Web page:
Dissociative identity disorder (DID) includes the experience of hearing voices, medically referred to as auditory hallucinations. This is also a common symptom in several other mental illnesses, including schizophrenia and bipolar disorder. The experience of hearing voices in DID is quite different from the experience of hearing voices in other disorders, however, and the causes and treatments are not the same. Keep reading »

Life with dissociative identity disorder (DID) is a journey full of new discoveries, growth and understanding. It is also a journey full of denial, confusion, and pain. Just when you think you have a grasp on life with DID, something (a new alter, or a new memory, perhaps) comes along and shakes everything up. Life with DID can be a difficult journey, but it’s not an impossible one. Keep reading »

While the experience of alters becomes the norm when you have dissociative identity disorder (DID), it can be difficult for those without the disorder to understand what the experience of having alters in DID is like. To continue with Mental Health Month and the #mentalillnessfeelslike campaign, I asked a group of people with DID to describe how it feels to have alters. Here is a glimpse of what it feels like. Keep reading »

Writing about what life with dissociative identity disorder feels like is tough. May is Mental Health Month. People around the world are sharing what mental illness feels like in an effort to spread awareness and promote understanding of mental health and mental illness. To go along with the #mentalillnessfeelslike campaign, I asked a group of people with dissociative identity disorder (DID) to describe, in their own words, what having DID feels like. The answers were varied, with both positives and negatives. To one person, living with DID feels like, “having a war inside my head,” yet to another, DID “feels like a gift.” The answers show just how diverse DID really is. Keep reading »

For those living with dissociative identity disorder (DID), self-care — even the most basic physiological and safety needs — can feel like impossible tasks to fulfill, especially during times when self-care is most needed. If basic needs are unmet, this can hinder the healing process and make living with DID a little more challenging. You must meet your basic needs with DID self-care. Keep reading »

There is an undeniable link between dissociative identity disorder (DID) and child abuse. Child abuse can lead to mental health problems that occur in childhood and can continue into adulthood. People often relate childhood abuse to depressive disorders, anxiety disorders, and posttraumatic stress disorder (PTSD), but dissociative identity disorder has the most significant connection to childhood abuse and neglect, so much so that the connection between DID and child abuse cannot be ignored. Keep reading »

“How are you?” is a commonly asked question, but for those of us living with dissociative identity disorder (DID), the answer is not so simple. A person may seem alright on the outside, but can be hiding a tremendous amount of despair on the inside. One part may very well answer, “Great!” while another part wants to answer, “Horrible!” Most times, when living with DID, we end up telling people we’re okay — but are we really okay? Keep reading »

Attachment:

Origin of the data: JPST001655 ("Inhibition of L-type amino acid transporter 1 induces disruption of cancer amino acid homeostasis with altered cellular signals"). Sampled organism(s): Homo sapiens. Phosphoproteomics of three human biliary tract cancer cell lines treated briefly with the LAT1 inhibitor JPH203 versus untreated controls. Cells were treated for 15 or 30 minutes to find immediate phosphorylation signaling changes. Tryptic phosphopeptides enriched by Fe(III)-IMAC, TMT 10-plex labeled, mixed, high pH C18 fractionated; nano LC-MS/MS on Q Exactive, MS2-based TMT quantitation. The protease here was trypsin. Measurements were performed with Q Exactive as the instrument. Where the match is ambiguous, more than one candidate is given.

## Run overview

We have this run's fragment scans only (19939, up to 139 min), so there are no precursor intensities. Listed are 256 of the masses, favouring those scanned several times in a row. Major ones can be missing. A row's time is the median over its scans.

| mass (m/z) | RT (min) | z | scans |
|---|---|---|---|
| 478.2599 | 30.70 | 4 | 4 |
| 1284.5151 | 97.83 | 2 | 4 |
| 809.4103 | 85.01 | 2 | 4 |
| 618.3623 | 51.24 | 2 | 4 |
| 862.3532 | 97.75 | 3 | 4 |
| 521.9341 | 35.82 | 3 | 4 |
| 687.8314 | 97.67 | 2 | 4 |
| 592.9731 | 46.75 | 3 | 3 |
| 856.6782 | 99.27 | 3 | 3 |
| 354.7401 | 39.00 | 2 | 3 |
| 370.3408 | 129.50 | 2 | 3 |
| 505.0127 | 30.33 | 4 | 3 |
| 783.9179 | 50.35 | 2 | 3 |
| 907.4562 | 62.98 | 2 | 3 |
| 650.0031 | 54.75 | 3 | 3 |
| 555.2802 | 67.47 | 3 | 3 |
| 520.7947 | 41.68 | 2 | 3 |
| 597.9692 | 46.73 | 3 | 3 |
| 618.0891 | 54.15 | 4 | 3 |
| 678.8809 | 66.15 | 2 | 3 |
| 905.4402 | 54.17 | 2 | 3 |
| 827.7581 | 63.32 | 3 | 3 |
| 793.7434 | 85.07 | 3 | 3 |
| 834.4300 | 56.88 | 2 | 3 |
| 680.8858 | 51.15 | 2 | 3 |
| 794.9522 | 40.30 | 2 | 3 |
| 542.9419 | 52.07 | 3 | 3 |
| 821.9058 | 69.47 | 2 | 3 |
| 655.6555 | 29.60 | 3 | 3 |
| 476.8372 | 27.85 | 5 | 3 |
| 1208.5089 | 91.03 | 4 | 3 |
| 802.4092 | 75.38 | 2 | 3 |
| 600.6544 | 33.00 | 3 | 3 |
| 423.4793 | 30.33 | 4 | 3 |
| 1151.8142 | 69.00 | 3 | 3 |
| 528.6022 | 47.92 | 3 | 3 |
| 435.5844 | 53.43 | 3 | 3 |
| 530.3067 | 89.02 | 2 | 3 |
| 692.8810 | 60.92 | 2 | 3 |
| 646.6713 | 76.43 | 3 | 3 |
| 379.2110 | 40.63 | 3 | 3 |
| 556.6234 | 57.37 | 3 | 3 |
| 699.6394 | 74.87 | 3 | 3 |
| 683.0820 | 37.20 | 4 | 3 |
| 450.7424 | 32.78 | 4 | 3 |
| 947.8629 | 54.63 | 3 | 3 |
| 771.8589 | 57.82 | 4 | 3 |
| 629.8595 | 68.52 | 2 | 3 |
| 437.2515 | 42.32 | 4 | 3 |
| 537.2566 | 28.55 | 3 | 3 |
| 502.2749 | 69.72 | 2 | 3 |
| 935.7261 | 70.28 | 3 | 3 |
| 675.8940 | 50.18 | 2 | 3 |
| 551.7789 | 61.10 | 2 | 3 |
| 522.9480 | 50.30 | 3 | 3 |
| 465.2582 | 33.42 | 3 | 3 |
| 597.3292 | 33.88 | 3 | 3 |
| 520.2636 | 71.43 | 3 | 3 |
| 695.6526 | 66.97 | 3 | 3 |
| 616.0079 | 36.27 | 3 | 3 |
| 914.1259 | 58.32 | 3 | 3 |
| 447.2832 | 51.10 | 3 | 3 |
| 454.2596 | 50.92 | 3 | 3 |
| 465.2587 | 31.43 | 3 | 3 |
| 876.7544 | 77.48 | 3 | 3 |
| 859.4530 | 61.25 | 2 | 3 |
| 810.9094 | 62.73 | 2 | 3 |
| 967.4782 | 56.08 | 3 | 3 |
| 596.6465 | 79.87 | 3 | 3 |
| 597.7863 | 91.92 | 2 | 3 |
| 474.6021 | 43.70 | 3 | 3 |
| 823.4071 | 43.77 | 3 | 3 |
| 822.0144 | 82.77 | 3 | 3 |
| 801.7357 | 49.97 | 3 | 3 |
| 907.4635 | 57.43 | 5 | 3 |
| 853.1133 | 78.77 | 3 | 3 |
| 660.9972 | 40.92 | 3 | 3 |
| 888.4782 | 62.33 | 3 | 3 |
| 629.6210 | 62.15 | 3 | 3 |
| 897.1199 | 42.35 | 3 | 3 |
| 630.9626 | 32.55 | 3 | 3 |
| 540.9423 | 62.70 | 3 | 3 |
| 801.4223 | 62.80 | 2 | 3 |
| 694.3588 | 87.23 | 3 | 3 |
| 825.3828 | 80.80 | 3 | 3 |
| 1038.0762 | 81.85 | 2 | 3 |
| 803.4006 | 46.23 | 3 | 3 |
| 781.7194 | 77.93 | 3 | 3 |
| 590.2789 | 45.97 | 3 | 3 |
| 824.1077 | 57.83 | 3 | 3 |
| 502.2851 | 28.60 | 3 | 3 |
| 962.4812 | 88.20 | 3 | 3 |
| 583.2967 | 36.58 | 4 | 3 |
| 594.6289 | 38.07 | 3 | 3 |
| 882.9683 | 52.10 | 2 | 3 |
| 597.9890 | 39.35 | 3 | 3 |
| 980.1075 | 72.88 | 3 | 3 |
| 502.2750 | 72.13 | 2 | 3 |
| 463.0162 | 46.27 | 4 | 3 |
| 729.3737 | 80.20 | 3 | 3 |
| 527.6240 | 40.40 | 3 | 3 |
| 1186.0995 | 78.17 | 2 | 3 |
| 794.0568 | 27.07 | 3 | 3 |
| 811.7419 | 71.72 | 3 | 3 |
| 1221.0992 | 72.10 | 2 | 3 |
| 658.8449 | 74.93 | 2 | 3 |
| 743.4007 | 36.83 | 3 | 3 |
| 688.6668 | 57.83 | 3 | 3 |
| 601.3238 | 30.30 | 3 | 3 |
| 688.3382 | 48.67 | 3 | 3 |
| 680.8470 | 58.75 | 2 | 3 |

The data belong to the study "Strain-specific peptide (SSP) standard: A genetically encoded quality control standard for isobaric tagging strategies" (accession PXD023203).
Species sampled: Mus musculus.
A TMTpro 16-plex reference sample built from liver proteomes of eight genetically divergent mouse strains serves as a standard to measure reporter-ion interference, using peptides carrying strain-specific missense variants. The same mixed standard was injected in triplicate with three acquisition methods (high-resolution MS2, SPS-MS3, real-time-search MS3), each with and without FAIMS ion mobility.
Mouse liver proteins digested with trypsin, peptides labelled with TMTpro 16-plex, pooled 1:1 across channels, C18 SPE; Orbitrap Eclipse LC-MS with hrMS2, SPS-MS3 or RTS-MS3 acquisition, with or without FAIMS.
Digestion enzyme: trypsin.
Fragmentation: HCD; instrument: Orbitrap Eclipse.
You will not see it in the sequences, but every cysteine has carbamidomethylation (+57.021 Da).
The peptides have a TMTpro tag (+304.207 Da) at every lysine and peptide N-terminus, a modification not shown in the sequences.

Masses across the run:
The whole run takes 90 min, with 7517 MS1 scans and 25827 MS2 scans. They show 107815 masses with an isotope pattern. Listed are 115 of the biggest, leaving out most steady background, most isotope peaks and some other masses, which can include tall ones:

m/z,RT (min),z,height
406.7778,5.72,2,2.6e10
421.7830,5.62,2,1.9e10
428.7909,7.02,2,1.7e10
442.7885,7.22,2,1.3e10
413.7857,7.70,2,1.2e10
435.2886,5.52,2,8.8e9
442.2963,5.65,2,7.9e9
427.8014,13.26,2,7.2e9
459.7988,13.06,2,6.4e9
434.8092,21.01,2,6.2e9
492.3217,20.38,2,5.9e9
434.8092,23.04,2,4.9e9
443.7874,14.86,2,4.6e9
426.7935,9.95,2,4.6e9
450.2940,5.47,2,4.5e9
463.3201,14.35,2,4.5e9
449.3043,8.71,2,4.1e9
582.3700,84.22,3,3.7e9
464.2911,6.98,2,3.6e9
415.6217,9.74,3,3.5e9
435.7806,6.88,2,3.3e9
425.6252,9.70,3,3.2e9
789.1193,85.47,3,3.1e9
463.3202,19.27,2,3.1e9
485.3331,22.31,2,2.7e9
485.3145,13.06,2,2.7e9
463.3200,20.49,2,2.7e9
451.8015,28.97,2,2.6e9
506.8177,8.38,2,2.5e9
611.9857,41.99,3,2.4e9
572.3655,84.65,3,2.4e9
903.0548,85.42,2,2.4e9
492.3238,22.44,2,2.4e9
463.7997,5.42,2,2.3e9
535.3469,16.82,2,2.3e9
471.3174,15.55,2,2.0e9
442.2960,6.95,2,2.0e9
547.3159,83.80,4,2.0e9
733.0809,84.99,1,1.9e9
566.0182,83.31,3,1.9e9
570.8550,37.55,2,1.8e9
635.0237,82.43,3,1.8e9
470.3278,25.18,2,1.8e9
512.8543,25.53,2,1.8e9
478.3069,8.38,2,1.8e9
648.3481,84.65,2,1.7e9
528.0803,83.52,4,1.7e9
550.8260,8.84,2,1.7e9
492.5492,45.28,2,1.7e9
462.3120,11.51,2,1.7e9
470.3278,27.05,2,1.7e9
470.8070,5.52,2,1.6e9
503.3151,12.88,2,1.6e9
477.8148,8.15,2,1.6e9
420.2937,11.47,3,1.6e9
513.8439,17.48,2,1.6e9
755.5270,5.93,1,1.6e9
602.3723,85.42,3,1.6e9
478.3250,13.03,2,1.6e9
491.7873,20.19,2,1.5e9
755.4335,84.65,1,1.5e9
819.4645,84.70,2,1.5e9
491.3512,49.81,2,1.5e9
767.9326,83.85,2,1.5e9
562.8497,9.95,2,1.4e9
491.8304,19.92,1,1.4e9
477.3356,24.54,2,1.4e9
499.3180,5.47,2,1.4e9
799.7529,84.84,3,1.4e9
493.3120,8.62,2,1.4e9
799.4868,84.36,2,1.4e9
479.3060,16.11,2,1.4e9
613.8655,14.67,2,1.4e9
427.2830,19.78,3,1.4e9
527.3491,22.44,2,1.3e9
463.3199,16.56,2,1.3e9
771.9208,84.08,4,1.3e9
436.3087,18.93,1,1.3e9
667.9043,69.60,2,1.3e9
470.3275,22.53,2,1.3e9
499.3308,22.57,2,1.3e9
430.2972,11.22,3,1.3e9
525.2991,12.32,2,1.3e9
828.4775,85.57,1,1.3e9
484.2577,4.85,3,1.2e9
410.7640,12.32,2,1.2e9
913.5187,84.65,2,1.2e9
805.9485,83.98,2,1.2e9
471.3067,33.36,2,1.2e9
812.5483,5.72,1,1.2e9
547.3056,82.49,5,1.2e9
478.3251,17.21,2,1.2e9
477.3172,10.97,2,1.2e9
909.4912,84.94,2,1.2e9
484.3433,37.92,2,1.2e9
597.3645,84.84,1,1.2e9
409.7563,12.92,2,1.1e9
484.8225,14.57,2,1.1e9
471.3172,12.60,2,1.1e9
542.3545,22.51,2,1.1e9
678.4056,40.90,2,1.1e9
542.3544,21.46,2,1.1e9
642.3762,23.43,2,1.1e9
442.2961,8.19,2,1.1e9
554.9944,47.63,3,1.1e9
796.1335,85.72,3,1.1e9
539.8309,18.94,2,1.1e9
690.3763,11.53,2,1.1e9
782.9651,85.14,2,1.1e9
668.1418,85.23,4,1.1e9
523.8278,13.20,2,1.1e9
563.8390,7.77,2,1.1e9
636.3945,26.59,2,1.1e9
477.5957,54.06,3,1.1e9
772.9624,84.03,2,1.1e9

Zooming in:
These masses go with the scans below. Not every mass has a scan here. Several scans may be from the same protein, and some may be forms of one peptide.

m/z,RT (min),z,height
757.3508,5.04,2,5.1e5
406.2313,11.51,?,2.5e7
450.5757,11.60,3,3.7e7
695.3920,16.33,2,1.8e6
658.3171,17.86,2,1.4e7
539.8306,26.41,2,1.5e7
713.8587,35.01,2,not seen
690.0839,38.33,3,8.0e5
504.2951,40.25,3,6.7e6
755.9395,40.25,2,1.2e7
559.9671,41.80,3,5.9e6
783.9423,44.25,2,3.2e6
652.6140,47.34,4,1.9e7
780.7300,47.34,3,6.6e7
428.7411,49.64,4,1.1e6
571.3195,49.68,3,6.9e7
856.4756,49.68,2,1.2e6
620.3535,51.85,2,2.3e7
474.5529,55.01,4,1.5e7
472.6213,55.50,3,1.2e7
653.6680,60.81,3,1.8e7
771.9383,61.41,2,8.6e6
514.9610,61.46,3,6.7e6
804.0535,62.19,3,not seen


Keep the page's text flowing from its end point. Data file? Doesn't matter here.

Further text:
Mental illnesses are complex. Symptoms can be misinterpreted, resulting in a misdiagnosis. This is understandable, given that different disorders often share some similar symptoms. In cases of dissociative identity disorder (DID), there is often confusion between bipolar disorder and DID symptoms. While bipolar disorder and DID each have unique symptoms, there is some symptom overlap. It is important to recognize the differences in symptoms, as these disorders have different causes and treatments. Keep reading »

Dissociative identity disorder (DID) alters come in all shapes, sizes, and ages and you need to know how to work with young alters. Alters can stay the same age forever, change age depending on the situation (age-sliding), or age normally. Many systems have alters of various ages, including ones that are older and ones that are younger than the body. It is important to recognize these age differences and work with alters at age-appropriate levels. Young alters can be complicated to work with, but there are things you can do to work better with your younger alters in dissociative identity disorder. Keep reading »

Self-care involves taking care of your physical, mental, and emotional needs, and is especially important for people with dissociative identity disorder (DID). One component of self-care that is essential for people with DID to practice is setting boundaries. Healthy boundaries are necessary in order to maintain good health. Setting these boundaries and communicating your needs can make managing life with DID a little easier. Keep reading »